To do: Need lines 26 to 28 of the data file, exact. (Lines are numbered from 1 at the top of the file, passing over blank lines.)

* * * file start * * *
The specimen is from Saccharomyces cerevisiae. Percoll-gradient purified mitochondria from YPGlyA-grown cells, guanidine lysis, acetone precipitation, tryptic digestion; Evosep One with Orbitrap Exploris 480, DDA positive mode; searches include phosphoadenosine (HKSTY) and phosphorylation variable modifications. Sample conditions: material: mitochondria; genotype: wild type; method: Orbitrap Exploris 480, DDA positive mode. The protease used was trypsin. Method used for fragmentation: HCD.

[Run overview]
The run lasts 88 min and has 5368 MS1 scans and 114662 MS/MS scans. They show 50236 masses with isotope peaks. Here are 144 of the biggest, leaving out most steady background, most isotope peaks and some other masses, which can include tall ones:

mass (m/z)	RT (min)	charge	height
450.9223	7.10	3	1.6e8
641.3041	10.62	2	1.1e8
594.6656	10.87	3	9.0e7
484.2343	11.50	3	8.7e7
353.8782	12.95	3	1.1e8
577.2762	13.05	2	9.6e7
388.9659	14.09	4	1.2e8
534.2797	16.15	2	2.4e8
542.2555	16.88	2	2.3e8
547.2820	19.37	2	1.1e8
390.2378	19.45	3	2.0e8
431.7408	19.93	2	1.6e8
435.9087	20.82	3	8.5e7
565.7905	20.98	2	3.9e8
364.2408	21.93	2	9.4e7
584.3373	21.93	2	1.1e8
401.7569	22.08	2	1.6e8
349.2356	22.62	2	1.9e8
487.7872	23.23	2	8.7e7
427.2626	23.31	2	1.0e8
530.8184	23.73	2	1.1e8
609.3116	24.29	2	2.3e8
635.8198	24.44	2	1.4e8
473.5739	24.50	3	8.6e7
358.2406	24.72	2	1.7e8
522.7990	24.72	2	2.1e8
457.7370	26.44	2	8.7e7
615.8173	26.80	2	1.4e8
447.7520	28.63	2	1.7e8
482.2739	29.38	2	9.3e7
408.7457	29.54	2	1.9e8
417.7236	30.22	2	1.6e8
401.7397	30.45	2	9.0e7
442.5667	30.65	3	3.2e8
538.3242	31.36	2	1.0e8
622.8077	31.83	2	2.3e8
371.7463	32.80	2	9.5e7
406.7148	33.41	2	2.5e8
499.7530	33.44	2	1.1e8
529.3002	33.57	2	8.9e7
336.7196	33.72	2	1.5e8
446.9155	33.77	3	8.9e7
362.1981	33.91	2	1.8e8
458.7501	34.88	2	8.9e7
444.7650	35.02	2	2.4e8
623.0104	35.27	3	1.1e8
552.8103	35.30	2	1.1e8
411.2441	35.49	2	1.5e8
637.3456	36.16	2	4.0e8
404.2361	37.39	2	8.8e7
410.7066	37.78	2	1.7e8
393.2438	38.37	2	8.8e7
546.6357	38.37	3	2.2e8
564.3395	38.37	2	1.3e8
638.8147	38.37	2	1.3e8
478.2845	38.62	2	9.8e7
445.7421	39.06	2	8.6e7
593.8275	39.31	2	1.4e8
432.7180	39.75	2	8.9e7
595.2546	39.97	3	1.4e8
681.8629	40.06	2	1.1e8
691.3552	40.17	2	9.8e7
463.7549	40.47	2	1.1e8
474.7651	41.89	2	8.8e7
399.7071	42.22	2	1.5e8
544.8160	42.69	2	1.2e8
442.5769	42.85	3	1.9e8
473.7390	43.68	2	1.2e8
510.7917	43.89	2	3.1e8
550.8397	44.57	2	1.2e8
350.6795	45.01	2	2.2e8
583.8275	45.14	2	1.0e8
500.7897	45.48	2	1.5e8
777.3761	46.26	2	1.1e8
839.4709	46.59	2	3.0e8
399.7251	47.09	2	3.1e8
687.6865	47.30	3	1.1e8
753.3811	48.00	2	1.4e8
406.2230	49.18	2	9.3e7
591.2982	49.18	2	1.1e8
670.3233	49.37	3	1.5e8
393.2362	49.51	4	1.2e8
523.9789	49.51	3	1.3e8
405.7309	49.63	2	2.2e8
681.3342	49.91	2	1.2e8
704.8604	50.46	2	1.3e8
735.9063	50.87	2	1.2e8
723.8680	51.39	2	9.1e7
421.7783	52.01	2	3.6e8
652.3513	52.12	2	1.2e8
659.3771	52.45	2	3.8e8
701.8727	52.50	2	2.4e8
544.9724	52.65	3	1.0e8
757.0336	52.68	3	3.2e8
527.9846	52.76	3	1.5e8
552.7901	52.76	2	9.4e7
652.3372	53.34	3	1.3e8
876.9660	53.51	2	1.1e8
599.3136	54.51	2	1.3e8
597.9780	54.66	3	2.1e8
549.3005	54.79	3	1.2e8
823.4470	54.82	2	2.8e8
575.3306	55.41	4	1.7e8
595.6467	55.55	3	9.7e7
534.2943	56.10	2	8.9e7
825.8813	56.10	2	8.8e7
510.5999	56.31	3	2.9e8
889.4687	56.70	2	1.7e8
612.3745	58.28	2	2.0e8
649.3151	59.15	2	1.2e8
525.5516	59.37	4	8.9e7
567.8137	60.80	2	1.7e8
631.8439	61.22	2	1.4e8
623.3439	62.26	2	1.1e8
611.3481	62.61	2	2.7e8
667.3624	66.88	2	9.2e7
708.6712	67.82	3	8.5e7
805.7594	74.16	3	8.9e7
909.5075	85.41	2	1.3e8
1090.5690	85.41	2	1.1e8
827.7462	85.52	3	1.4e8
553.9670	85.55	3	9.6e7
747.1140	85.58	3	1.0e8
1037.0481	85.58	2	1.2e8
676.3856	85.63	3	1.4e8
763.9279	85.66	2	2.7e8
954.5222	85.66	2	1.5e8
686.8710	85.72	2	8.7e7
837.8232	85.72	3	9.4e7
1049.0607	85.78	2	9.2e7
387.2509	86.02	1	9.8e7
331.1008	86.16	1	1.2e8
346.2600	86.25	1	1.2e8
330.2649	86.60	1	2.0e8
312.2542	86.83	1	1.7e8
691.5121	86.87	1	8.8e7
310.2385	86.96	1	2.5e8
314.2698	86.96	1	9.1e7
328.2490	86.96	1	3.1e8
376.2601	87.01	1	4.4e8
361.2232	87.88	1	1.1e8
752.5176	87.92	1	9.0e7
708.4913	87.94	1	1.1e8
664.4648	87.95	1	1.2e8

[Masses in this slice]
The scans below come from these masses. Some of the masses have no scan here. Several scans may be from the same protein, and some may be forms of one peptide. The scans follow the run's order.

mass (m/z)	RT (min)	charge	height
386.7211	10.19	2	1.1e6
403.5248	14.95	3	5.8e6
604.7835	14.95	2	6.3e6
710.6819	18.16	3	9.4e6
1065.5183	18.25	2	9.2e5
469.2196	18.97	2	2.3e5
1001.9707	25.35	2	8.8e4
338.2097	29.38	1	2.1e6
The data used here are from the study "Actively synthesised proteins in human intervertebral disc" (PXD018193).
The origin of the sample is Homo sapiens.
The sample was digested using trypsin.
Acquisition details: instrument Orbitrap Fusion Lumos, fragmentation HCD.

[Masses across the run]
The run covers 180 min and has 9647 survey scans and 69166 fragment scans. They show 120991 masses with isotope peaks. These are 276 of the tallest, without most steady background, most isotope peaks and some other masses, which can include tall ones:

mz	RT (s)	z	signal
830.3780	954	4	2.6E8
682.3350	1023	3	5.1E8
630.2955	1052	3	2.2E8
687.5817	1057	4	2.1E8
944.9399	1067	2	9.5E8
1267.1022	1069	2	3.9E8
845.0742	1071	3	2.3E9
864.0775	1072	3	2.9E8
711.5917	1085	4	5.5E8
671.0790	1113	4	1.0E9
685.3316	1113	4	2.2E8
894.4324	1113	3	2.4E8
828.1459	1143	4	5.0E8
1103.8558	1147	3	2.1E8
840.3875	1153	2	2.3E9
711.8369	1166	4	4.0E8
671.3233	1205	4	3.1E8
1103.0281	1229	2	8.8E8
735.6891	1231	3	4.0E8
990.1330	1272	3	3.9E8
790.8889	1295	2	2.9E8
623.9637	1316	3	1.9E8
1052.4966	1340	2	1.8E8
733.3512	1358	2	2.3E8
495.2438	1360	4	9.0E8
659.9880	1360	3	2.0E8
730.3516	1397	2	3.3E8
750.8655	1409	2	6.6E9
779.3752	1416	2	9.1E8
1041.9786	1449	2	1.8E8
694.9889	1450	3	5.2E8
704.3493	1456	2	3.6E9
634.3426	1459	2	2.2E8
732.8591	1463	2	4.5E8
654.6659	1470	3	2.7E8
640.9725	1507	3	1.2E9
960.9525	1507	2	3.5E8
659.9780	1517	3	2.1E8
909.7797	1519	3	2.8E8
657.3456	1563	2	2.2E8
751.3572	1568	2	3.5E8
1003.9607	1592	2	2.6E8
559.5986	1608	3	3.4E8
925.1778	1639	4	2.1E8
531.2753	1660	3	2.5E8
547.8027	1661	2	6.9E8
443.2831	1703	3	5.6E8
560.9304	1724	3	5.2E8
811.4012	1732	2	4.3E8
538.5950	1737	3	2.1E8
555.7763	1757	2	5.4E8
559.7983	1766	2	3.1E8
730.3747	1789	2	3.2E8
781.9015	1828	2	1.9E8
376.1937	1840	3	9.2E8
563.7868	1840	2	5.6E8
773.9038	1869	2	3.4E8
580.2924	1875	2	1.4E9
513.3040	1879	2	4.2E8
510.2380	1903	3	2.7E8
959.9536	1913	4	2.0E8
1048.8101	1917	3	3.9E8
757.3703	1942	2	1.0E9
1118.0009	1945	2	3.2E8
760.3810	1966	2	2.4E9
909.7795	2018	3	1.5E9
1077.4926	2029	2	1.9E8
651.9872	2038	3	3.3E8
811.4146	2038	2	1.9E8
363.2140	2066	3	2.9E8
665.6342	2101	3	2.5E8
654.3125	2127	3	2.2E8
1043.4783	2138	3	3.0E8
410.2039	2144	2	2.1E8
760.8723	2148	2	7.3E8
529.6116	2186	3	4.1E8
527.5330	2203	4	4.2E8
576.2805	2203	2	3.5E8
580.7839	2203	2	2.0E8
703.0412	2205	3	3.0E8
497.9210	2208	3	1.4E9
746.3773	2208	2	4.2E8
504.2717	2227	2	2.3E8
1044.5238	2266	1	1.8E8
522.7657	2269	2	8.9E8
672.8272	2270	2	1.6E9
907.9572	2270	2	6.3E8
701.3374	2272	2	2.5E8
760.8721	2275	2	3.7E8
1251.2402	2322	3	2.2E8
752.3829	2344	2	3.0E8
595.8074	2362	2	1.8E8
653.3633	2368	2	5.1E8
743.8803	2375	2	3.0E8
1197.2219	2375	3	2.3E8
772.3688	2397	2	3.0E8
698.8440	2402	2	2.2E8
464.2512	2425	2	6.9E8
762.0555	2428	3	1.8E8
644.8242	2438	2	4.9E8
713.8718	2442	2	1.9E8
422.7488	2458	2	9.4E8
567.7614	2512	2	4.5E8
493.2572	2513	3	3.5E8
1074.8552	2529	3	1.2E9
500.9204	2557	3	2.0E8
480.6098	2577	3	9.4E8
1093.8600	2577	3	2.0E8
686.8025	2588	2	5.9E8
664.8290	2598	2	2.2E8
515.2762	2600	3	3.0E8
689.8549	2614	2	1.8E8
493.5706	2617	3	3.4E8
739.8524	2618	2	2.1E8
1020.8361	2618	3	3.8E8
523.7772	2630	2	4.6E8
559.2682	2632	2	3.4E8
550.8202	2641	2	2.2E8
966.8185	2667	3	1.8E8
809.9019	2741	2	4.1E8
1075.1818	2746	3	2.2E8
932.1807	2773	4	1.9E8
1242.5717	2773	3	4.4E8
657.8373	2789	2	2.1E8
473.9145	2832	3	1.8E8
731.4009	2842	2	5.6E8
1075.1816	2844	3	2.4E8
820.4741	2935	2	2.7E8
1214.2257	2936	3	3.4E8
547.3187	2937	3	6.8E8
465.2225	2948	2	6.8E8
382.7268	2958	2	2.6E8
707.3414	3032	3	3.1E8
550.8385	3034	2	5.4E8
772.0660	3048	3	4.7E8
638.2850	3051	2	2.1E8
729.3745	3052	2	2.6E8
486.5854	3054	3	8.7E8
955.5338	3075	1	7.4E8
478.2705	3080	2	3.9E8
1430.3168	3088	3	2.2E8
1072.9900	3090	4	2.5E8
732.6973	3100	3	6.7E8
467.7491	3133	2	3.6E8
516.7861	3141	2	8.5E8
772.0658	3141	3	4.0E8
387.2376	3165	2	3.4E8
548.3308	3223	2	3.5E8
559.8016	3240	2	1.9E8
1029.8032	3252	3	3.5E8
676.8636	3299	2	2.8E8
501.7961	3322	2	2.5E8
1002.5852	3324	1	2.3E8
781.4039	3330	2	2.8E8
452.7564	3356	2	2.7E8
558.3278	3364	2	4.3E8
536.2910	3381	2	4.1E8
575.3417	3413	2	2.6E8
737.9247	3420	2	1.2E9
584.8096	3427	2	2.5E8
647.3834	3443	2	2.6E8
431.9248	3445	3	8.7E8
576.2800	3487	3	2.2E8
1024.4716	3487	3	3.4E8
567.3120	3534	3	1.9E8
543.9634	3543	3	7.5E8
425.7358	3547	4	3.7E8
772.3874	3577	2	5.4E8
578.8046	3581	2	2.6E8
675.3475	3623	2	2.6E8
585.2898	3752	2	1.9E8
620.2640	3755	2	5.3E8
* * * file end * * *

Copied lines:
609.3116	24.29	2	2.3e8
635.8198	24.44	2	1.4e8
473.5739	24.50	3	8.6e7